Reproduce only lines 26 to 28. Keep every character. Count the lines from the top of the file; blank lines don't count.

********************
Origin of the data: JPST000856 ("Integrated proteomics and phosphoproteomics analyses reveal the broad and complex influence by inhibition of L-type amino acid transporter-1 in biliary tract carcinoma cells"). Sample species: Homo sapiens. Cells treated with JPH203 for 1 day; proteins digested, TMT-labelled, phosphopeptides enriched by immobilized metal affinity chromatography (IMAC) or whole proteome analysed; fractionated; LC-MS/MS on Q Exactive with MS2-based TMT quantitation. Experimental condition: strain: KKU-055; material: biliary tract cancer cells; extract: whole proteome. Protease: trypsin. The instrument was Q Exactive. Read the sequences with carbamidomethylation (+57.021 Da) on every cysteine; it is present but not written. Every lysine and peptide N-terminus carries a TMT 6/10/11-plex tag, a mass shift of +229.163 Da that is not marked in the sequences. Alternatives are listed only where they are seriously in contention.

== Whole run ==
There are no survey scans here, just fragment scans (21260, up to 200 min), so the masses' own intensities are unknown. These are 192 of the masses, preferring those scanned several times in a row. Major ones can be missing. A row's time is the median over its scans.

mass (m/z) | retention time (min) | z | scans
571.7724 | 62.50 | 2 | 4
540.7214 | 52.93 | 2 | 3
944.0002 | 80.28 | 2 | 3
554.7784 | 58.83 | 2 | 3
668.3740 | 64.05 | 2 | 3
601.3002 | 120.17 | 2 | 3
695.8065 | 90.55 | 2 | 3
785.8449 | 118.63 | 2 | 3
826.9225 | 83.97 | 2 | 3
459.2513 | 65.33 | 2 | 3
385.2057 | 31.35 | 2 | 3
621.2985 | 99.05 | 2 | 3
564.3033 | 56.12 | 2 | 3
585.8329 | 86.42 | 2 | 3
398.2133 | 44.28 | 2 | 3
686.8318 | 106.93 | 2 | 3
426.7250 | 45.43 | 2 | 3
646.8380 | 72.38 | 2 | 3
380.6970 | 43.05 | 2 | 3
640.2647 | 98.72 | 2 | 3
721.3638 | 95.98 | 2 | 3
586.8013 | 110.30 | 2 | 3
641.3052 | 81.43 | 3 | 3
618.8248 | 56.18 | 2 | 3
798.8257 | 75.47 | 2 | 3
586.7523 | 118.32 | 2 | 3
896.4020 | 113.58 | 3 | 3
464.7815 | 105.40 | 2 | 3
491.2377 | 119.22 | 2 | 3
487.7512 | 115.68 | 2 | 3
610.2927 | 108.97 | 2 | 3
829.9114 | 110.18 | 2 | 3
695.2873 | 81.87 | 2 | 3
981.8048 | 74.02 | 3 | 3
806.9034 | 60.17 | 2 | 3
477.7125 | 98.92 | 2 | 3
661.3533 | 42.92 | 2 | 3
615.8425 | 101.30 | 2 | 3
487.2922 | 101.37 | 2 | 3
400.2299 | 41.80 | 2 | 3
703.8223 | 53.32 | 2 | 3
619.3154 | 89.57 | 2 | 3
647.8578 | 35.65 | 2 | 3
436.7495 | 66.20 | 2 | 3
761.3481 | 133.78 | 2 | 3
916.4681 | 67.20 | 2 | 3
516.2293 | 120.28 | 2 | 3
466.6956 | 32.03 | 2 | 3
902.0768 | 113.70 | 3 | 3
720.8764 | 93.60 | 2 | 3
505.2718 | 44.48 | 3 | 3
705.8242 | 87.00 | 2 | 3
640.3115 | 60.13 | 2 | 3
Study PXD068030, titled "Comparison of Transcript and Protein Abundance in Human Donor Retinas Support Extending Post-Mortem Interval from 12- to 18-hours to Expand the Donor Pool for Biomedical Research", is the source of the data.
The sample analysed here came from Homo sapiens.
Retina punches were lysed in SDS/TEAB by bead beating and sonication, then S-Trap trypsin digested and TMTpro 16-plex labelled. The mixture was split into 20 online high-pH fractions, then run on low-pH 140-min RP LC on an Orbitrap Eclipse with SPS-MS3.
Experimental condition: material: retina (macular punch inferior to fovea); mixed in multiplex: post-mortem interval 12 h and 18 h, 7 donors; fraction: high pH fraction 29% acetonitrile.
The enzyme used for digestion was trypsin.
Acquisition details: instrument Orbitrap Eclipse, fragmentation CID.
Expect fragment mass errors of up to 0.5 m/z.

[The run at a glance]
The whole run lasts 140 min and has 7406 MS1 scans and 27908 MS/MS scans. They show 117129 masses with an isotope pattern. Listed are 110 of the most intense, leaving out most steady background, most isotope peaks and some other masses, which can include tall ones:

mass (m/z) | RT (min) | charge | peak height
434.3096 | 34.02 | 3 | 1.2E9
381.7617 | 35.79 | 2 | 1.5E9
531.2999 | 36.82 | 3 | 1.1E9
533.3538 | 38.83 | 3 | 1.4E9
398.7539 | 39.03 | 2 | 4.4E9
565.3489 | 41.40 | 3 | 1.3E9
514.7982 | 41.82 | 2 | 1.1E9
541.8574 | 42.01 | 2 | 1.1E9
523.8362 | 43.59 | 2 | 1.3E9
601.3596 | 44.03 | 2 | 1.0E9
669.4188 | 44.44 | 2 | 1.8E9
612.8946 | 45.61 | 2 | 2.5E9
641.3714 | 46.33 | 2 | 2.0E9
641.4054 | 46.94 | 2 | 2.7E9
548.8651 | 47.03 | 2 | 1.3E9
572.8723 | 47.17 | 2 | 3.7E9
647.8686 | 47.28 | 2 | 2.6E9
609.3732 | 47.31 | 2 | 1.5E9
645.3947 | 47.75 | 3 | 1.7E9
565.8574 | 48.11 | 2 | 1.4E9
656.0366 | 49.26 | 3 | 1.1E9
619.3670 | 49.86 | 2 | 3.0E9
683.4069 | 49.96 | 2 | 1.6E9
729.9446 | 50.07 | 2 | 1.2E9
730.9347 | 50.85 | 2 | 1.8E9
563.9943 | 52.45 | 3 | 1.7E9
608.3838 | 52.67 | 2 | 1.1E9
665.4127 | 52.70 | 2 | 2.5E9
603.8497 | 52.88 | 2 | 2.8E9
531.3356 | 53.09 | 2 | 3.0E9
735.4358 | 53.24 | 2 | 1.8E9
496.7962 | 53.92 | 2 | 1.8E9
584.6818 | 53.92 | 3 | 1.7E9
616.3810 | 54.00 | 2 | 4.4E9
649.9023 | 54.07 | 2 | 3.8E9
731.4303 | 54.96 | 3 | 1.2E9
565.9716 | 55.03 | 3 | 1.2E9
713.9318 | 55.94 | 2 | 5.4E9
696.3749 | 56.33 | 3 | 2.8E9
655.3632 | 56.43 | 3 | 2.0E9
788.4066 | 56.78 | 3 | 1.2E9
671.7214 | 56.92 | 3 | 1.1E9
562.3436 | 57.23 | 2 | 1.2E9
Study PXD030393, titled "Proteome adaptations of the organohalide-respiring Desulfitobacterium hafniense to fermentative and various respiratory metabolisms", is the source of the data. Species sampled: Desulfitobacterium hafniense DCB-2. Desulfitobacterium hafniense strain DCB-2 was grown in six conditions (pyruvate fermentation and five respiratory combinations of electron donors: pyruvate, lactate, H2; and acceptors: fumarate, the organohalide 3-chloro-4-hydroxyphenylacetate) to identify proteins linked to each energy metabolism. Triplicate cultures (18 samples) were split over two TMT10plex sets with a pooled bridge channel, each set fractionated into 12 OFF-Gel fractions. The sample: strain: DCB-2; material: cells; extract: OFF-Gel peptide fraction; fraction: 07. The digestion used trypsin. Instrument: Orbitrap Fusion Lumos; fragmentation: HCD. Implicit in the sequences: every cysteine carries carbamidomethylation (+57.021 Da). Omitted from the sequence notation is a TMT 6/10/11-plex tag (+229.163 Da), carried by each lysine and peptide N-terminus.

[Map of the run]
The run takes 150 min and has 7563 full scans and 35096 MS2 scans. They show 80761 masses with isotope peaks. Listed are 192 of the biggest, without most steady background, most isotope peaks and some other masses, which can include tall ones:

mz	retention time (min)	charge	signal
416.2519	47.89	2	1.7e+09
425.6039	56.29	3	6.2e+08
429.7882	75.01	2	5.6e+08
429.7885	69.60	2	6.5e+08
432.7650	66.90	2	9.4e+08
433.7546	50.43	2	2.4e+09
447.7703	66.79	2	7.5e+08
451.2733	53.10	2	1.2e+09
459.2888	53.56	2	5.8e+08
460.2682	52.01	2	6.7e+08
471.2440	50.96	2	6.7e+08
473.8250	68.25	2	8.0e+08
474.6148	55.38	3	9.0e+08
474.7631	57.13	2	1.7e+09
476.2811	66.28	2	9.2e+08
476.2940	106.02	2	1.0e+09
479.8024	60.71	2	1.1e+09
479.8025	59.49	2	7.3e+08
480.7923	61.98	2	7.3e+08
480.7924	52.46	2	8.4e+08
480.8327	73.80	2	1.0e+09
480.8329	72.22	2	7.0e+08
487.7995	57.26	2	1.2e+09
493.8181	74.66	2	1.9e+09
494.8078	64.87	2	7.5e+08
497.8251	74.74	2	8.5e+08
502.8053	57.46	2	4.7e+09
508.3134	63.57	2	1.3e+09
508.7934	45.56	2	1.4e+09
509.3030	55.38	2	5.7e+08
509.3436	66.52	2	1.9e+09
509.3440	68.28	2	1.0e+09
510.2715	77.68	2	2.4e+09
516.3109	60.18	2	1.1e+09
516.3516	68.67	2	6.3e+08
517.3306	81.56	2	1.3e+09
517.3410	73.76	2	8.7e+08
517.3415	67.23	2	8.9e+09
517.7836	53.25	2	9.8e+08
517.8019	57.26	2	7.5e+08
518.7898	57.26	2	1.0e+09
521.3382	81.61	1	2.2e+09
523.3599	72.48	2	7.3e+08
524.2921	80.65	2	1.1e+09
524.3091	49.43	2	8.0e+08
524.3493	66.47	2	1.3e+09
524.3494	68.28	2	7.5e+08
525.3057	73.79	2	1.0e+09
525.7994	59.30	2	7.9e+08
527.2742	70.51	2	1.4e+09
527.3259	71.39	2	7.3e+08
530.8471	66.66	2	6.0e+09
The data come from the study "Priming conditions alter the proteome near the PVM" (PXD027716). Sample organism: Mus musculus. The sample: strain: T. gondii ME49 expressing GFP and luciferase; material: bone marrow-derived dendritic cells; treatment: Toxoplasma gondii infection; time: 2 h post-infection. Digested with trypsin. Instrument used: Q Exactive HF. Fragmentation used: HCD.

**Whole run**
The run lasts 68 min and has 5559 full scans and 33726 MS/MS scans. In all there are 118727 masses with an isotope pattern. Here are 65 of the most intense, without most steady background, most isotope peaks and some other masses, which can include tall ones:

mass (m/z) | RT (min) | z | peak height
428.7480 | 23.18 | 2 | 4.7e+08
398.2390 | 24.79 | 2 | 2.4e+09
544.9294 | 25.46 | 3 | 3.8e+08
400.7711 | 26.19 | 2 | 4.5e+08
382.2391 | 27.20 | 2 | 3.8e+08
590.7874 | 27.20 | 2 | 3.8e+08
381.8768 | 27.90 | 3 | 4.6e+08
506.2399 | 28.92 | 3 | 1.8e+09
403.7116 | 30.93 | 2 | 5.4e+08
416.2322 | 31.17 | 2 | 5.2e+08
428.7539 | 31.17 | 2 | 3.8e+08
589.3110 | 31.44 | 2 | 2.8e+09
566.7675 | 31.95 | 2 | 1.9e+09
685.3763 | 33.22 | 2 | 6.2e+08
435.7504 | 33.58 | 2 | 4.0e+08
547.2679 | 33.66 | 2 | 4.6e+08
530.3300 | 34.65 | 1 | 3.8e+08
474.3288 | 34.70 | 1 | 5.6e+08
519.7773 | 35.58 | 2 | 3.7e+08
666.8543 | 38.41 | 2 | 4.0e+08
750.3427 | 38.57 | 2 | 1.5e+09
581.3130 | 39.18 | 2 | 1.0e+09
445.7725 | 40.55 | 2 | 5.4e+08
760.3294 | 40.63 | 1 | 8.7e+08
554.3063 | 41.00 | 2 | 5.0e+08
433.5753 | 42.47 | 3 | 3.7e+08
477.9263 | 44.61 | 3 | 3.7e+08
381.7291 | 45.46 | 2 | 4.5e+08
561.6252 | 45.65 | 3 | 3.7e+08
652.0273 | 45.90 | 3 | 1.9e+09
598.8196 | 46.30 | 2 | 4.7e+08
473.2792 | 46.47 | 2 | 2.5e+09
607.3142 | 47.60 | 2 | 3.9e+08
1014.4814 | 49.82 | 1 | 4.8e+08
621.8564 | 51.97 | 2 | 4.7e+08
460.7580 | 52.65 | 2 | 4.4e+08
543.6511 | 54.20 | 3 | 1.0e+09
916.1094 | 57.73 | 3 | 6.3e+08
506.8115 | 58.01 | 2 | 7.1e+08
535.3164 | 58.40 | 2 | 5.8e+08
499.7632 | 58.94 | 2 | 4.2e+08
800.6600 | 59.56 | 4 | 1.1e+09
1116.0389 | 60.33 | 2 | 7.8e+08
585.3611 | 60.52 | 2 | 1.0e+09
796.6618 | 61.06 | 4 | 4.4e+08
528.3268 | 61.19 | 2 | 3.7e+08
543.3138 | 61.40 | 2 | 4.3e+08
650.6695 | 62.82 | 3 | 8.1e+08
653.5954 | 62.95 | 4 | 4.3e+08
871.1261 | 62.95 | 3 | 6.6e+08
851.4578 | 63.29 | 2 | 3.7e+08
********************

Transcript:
586.8013 | 110.30 | 2 | 3
641.3052 | 81.43 | 3 | 3
618.8248 | 56.18 | 2 | 3